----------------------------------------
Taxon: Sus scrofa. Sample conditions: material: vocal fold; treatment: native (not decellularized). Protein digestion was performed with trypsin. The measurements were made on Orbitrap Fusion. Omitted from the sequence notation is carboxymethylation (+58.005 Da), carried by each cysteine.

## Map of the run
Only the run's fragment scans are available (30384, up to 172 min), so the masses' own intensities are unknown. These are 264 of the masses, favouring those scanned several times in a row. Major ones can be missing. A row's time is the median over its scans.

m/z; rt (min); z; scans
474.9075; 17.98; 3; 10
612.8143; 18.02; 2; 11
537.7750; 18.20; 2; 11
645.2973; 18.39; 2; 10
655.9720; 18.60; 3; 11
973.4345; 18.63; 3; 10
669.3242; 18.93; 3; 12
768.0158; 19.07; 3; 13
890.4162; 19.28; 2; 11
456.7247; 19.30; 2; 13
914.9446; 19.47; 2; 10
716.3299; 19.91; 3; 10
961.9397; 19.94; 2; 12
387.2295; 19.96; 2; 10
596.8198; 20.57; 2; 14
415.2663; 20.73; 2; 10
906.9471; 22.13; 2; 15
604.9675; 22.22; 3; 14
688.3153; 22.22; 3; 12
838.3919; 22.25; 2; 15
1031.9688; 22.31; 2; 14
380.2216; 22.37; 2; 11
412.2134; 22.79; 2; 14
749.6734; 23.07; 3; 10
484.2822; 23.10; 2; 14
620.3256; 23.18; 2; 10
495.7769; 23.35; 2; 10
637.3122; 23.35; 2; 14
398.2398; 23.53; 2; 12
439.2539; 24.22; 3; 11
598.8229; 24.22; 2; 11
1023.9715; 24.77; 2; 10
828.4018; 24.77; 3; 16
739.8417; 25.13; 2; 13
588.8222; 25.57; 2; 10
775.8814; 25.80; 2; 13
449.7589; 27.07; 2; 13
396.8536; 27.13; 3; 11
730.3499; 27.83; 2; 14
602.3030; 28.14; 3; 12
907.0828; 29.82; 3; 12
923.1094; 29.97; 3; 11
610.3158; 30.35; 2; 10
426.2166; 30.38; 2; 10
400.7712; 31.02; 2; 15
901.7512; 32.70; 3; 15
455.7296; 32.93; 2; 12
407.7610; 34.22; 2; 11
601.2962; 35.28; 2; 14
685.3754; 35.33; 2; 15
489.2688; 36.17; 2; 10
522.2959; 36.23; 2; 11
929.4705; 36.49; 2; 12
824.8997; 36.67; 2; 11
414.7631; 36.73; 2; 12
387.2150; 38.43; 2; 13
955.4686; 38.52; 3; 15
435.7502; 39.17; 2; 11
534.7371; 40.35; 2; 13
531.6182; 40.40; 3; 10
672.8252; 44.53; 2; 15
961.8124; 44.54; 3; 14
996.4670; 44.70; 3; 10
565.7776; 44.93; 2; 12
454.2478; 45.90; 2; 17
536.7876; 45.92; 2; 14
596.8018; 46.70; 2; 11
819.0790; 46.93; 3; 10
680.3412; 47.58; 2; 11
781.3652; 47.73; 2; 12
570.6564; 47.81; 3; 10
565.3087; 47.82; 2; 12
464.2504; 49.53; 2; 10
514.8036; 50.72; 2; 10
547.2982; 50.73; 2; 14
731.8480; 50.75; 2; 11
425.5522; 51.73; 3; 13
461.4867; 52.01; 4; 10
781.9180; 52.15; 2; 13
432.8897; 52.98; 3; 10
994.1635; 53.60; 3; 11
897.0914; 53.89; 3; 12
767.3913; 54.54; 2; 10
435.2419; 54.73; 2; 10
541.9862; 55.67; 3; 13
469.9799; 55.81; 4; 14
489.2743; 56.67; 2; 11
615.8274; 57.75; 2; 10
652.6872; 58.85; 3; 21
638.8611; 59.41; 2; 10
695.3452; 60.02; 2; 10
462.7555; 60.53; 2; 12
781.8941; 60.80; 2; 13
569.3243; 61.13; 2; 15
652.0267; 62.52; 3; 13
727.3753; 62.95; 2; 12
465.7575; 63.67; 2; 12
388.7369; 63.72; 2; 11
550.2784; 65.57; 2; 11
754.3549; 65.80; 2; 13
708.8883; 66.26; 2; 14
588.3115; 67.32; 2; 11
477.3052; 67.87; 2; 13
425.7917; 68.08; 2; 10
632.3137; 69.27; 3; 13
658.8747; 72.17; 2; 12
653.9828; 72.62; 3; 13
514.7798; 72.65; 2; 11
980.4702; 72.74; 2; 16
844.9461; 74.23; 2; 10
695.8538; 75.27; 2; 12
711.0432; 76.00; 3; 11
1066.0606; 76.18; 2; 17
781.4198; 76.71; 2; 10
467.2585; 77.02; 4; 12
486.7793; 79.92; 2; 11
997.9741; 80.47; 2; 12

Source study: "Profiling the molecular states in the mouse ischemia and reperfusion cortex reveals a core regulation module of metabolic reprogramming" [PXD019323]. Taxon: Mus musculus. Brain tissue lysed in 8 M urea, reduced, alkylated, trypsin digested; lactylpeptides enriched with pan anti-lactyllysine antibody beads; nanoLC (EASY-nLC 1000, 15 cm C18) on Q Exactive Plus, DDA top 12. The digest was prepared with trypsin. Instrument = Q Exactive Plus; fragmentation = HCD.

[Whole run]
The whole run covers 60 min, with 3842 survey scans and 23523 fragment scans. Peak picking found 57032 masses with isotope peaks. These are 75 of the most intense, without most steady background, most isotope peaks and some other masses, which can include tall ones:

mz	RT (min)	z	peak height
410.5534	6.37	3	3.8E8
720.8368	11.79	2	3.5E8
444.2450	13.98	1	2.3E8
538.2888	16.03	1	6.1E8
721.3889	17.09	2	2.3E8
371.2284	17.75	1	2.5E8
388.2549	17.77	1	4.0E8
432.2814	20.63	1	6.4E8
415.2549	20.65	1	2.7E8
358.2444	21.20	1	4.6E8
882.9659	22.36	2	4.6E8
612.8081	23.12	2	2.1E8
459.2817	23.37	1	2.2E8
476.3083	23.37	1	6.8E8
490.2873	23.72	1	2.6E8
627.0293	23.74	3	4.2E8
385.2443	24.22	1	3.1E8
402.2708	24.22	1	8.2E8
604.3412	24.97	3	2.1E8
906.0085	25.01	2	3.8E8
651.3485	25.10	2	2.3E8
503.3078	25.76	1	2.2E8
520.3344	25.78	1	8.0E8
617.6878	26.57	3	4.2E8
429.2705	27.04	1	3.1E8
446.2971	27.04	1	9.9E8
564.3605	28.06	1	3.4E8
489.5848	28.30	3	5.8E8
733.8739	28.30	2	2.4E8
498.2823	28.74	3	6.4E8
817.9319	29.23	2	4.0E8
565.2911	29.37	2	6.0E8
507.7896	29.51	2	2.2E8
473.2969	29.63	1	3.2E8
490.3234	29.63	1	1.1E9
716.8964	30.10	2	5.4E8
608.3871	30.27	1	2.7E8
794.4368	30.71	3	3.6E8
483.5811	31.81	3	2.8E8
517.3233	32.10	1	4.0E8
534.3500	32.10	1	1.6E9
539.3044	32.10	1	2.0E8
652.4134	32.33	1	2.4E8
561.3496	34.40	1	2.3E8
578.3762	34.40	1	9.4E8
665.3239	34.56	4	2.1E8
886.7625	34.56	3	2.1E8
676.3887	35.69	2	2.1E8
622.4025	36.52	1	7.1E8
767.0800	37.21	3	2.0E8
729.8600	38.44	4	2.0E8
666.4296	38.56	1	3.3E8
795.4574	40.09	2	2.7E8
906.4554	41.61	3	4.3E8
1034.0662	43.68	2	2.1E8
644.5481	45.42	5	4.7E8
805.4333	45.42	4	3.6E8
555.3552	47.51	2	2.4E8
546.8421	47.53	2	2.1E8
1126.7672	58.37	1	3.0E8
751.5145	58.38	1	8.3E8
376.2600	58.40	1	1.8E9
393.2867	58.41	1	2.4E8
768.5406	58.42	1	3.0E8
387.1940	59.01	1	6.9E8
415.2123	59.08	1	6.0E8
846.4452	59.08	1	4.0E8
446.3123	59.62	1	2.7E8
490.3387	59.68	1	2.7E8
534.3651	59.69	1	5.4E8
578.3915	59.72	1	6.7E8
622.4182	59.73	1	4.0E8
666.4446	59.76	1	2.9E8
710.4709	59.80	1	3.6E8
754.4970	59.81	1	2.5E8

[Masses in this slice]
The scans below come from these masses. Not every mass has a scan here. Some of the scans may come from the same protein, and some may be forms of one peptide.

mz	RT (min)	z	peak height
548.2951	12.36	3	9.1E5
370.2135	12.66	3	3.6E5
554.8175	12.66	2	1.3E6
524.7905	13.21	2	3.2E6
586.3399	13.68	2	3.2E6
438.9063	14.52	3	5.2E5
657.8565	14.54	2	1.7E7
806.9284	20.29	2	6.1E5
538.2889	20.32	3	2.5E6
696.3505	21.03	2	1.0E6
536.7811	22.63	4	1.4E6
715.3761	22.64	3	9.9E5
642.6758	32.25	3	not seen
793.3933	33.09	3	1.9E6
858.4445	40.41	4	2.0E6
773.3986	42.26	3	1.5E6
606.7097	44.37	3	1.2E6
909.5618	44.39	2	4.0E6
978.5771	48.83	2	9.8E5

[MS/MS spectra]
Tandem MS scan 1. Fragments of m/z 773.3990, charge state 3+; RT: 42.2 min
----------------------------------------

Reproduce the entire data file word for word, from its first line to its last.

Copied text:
Taxon: Sus scrofa. Sample conditions: material: vocal fold; treatment: native (not decellularized). Protein digestion was performed with trypsin. The measurements were made on Orbitrap Fusion. Omitted from the sequence notation is carboxymethylation (+58.005 Da), carried by each cysteine.

## Map of the run
Only the run's fragment scans are available (30384, up to 172 min), so the masses' own intensities are unknown. These are 264 of the masses, favouring those scanned several times in a row. Major ones can be missing. A row's time is the median over its scans.

m/z; rt (min); z; scans
474.9075; 17.98; 3; 10
612.8143; 18.02; 2; 11
537.7750; 18.20; 2; 11
645.2973; 18.39; 2; 10
655.9720; 18.60; 3; 11
973.4345; 18.63; 3; 10
669.3242; 18.93; 3; 12
768.0158; 19.07; 3; 13
890.4162; 19.28; 2; 11
456.7247; 19.30; 2; 13
914.9446; 19.47; 2; 10
716.3299; 19.91; 3; 10
961.9397; 19.94; 2; 12
387.2295; 19.96; 2; 10
596.8198; 20.57; 2; 14
415.2663; 20.73; 2; 10
906.9471; 22.13; 2; 15
604.9675; 22.22; 3; 14
688.3153; 22.22; 3; 12
838.3919; 22.25; 2; 15
1031.9688; 22.31; 2; 14
380.2216; 22.37; 2; 11
412.2134; 22.79; 2; 14
749.6734; 23.07; 3; 10
484.2822; 23.10; 2; 14
620.3256; 23.18; 2; 10
495.7769; 23.35; 2; 10
637.3122; 23.35; 2; 14
398.2398; 23.53; 2; 12
439.2539; 24.22; 3; 11
598.8229; 24.22; 2; 11
1023.9715; 24.77; 2; 10
828.4018; 24.77; 3; 16
739.8417; 25.13; 2; 13
588.8222; 25.57; 2; 10
775.8814; 25.80; 2; 13
449.7589; 27.07; 2; 13
396.8536; 27.13; 3; 11
730.3499; 27.83; 2; 14
602.3030; 28.14; 3; 12
907.0828; 29.82; 3; 12
923.1094; 29.97; 3; 11
610.3158; 30.35; 2; 10
426.2166; 30.38; 2; 10
400.7712; 31.02; 2; 15
901.7512; 32.70; 3; 15
455.7296; 32.93; 2; 12
407.7610; 34.22; 2; 11
601.2962; 35.28; 2; 14
685.3754; 35.33; 2; 15
489.2688; 36.17; 2; 10
522.2959; 36.23; 2; 11
929.4705; 36.49; 2; 12
824.8997; 36.67; 2; 11
414.7631; 36.73; 2; 12
387.2150; 38.43; 2; 13
955.4686; 38.52; 3; 15
435.7502; 39.17; 2; 11
534.7371; 40.35; 2; 13
531.6182; 40.40; 3; 10
672.8252; 44.53; 2; 15
961.8124; 44.54; 3; 14
996.4670; 44.70; 3; 10
565.7776; 44.93; 2; 12
454.2478; 45.90; 2; 17
536.7876; 45.92; 2; 14
596.8018; 46.70; 2; 11
819.0790; 46.93; 3; 10
680.3412; 47.58; 2; 11
781.3652; 47.73; 2; 12
570.6564; 47.81; 3; 10
565.3087; 47.82; 2; 12
464.2504; 49.53; 2; 10
514.8036; 50.72; 2; 10
547.2982; 50.73; 2; 14
731.8480; 50.75; 2; 11
425.5522; 51.73; 3; 13
461.4867; 52.01; 4; 10
781.9180; 52.15; 2; 13
432.8897; 52.98; 3; 10
994.1635; 53.60; 3; 11
897.0914; 53.89; 3; 12
767.3913; 54.54; 2; 10
435.2419; 54.73; 2; 10
541.9862; 55.67; 3; 13
469.9799; 55.81; 4; 14
489.2743; 56.67; 2; 11
615.8274; 57.75; 2; 10
652.6872; 58.85; 3; 21
638.8611; 59.41; 2; 10
695.3452; 60.02; 2; 10
462.7555; 60.53; 2; 12
781.8941; 60.80; 2; 13
569.3243; 61.13; 2; 15
652.0267; 62.52; 3; 13
727.3753; 62.95; 2; 12
465.7575; 63.67; 2; 12
388.7369; 63.72; 2; 11
550.2784; 65.57; 2; 11
754.3549; 65.80; 2; 13
708.8883; 66.26; 2; 14
588.3115; 67.32; 2; 11
477.3052; 67.87; 2; 13
425.7917; 68.08; 2; 10
632.3137; 69.27; 3; 13
658.8747; 72.17; 2; 12
653.9828; 72.62; 3; 13
514.7798; 72.65; 2; 11
980.4702; 72.74; 2; 16
844.9461; 74.23; 2; 10
695.8538; 75.27; 2; 12
711.0432; 76.00; 3; 11
1066.0606; 76.18; 2; 17
781.4198; 76.71; 2; 10
467.2585; 77.02; 4; 12
486.7793; 79.92; 2; 11
997.9741; 80.47; 2; 12

Source study: "Profiling the molecular states in the mouse ischemia and reperfusion cortex reveals a core regulation module of metabolic reprogramming" [PXD019323]. Taxon: Mus musculus. Brain tissue lysed in 8 M urea, reduced, alkylated, trypsin digested; lactylpeptides enriched with pan anti-lactyllysine antibody beads; nanoLC (EASY-nLC 1000, 15 cm C18) on Q Exactive Plus, DDA top 12. The digest was prepared with trypsin. Instrument = Q Exactive Plus; fragmentation = HCD.

[Whole run]
The whole run covers 60 min, with 3842 survey scans and 23523 fragment scans. Peak picking found 57032 masses with isotope peaks. These are 75 of the most intense, without most steady background, most isotope peaks and some other masses, which can include tall ones:

mz	RT (min)	z	peak height
410.5534	6.37	3	3.8E8
720.8368	11.79	2	3.5E8
444.2450	13.98	1	2.3E8
538.2888	16.03	1	6.1E8
721.3889	17.09	2	2.3E8
371.2284	17.75	1	2.5E8
388.2549	17.77	1	4.0E8
432.2814	20.63	1	6.4E8
415.2549	20.65	1	2.7E8
358.2444	21.20	1	4.6E8
882.9659	22.36	2	4.6E8
612.8081	23.12	2	2.1E8
459.2817	23.37	1	2.2E8
476.3083	23.37	1	6.8E8
490.2873	23.72	1	2.6E8
627.0293	23.74	3	4.2E8
385.2443	24.22	1	3.1E8
402.2708	24.22	1	8.2E8
604.3412	24.97	3	2.1E8
906.0085	25.01	2	3.8E8
651.3485	25.10	2	2.3E8
503.3078	25.76	1	2.2E8
520.3344	25.78	1	8.0E8
617.6878	26.57	3	4.2E8
429.2705	27.04	1	3.1E8
446.2971	27.04	1	9.9E8
564.3605	28.06	1	3.4E8
489.5848	28.30	3	5.8E8
733.8739	28.30	2	2.4E8
498.2823	28.74	3	6.4E8
817.9319	29.23	2	4.0E8
565.2911	29.37	2	6.0E8
507.7896	29.51	2	2.2E8
473.2969	29.63	1	3.2E8
490.3234	29.63	1	1.1E9
716.8964	30.10	2	5.4E8
608.3871	30.27	1	2.7E8
794.4368	30.71	3	3.6E8
483.5811	31.81	3	2.8E8
517.3233	32.10	1	4.0E8
534.3500	32.10	1	1.6E9
539.3044	32.10	1	2.0E8
652.4134	32.33	1	2.4E8
561.3496	34.40	1	2.3E8
578.3762	34.40	1	9.4E8
665.3239	34.56	4	2.1E8
886.7625	34.56	3	2.1E8
676.3887	35.69	2	2.1E8
622.4025	36.52	1	7.1E8
767.0800	37.21	3	2.0E8
729.8600	38.44	4	2.0E8
666.4296	38.56	1	3.3E8
795.4574	40.09	2	2.7E8
906.4554	41.61	3	4.3E8
1034.0662	43.68	2	2.1E8
644.5481	45.42	5	4.7E8
805.4333	45.42	4	3.6E8
555.3552	47.51	2	2.4E8
546.8421	47.53	2	2.1E8
1126.7672	58.37	1	3.0E8
751.5145	58.38	1	8.3E8
376.2600	58.40	1	1.8E9
393.2867	58.41	1	2.4E8
768.5406	58.42	1	3.0E8
387.1940	59.01	1	6.9E8
415.2123	59.08	1	6.0E8
846.4452	59.08	1	4.0E8
446.3123	59.62	1	2.7E8
490.3387	59.68	1	2.7E8
534.3651	59.69	1	5.4E8
578.3915	59.72	1	6.7E8
622.4182	59.73	1	4.0E8
666.4446	59.76	1	2.9E8
710.4709	59.80	1	3.6E8
754.4970	59.81	1	2.5E8

[Masses in this slice]
The scans below come from these masses. Not every mass has a scan here. Some of the scans may come from the same protein, and some may be forms of one peptide.

mz	RT (min)	z	peak height
548.2951	12.36	3	9.1E5
370.2135	12.66	3	3.6E5
554.8175	12.66	2	1.3E6
524.7905	13.21	2	3.2E6
586.3399	13.68	2	3.2E6
438.9063	14.52	3	5.2E5
657.8565	14.54	2	1.7E7
806.9284	20.29	2	6.1E5
538.2889	20.32	3	2.5E6
696.3505	21.03	2	1.0E6
536.7811	22.63	4	1.4E6
715.3761	22.64	3	9.9E5
642.6758	32.25	3	not seen
793.3933	33.09	3	1.9E6
858.4445	40.41	4	2.0E6
773.3986	42.26	3	1.5E6
606.7097	44.37	3	1.2E6
909.5618	44.39	2	4.0E6
978.5771	48.83	2	9.8E5

[MS/MS spectra]
Tandem MS scan 1. Fragments of m/z 773.3990, charge state 3+; RT: 42.2 min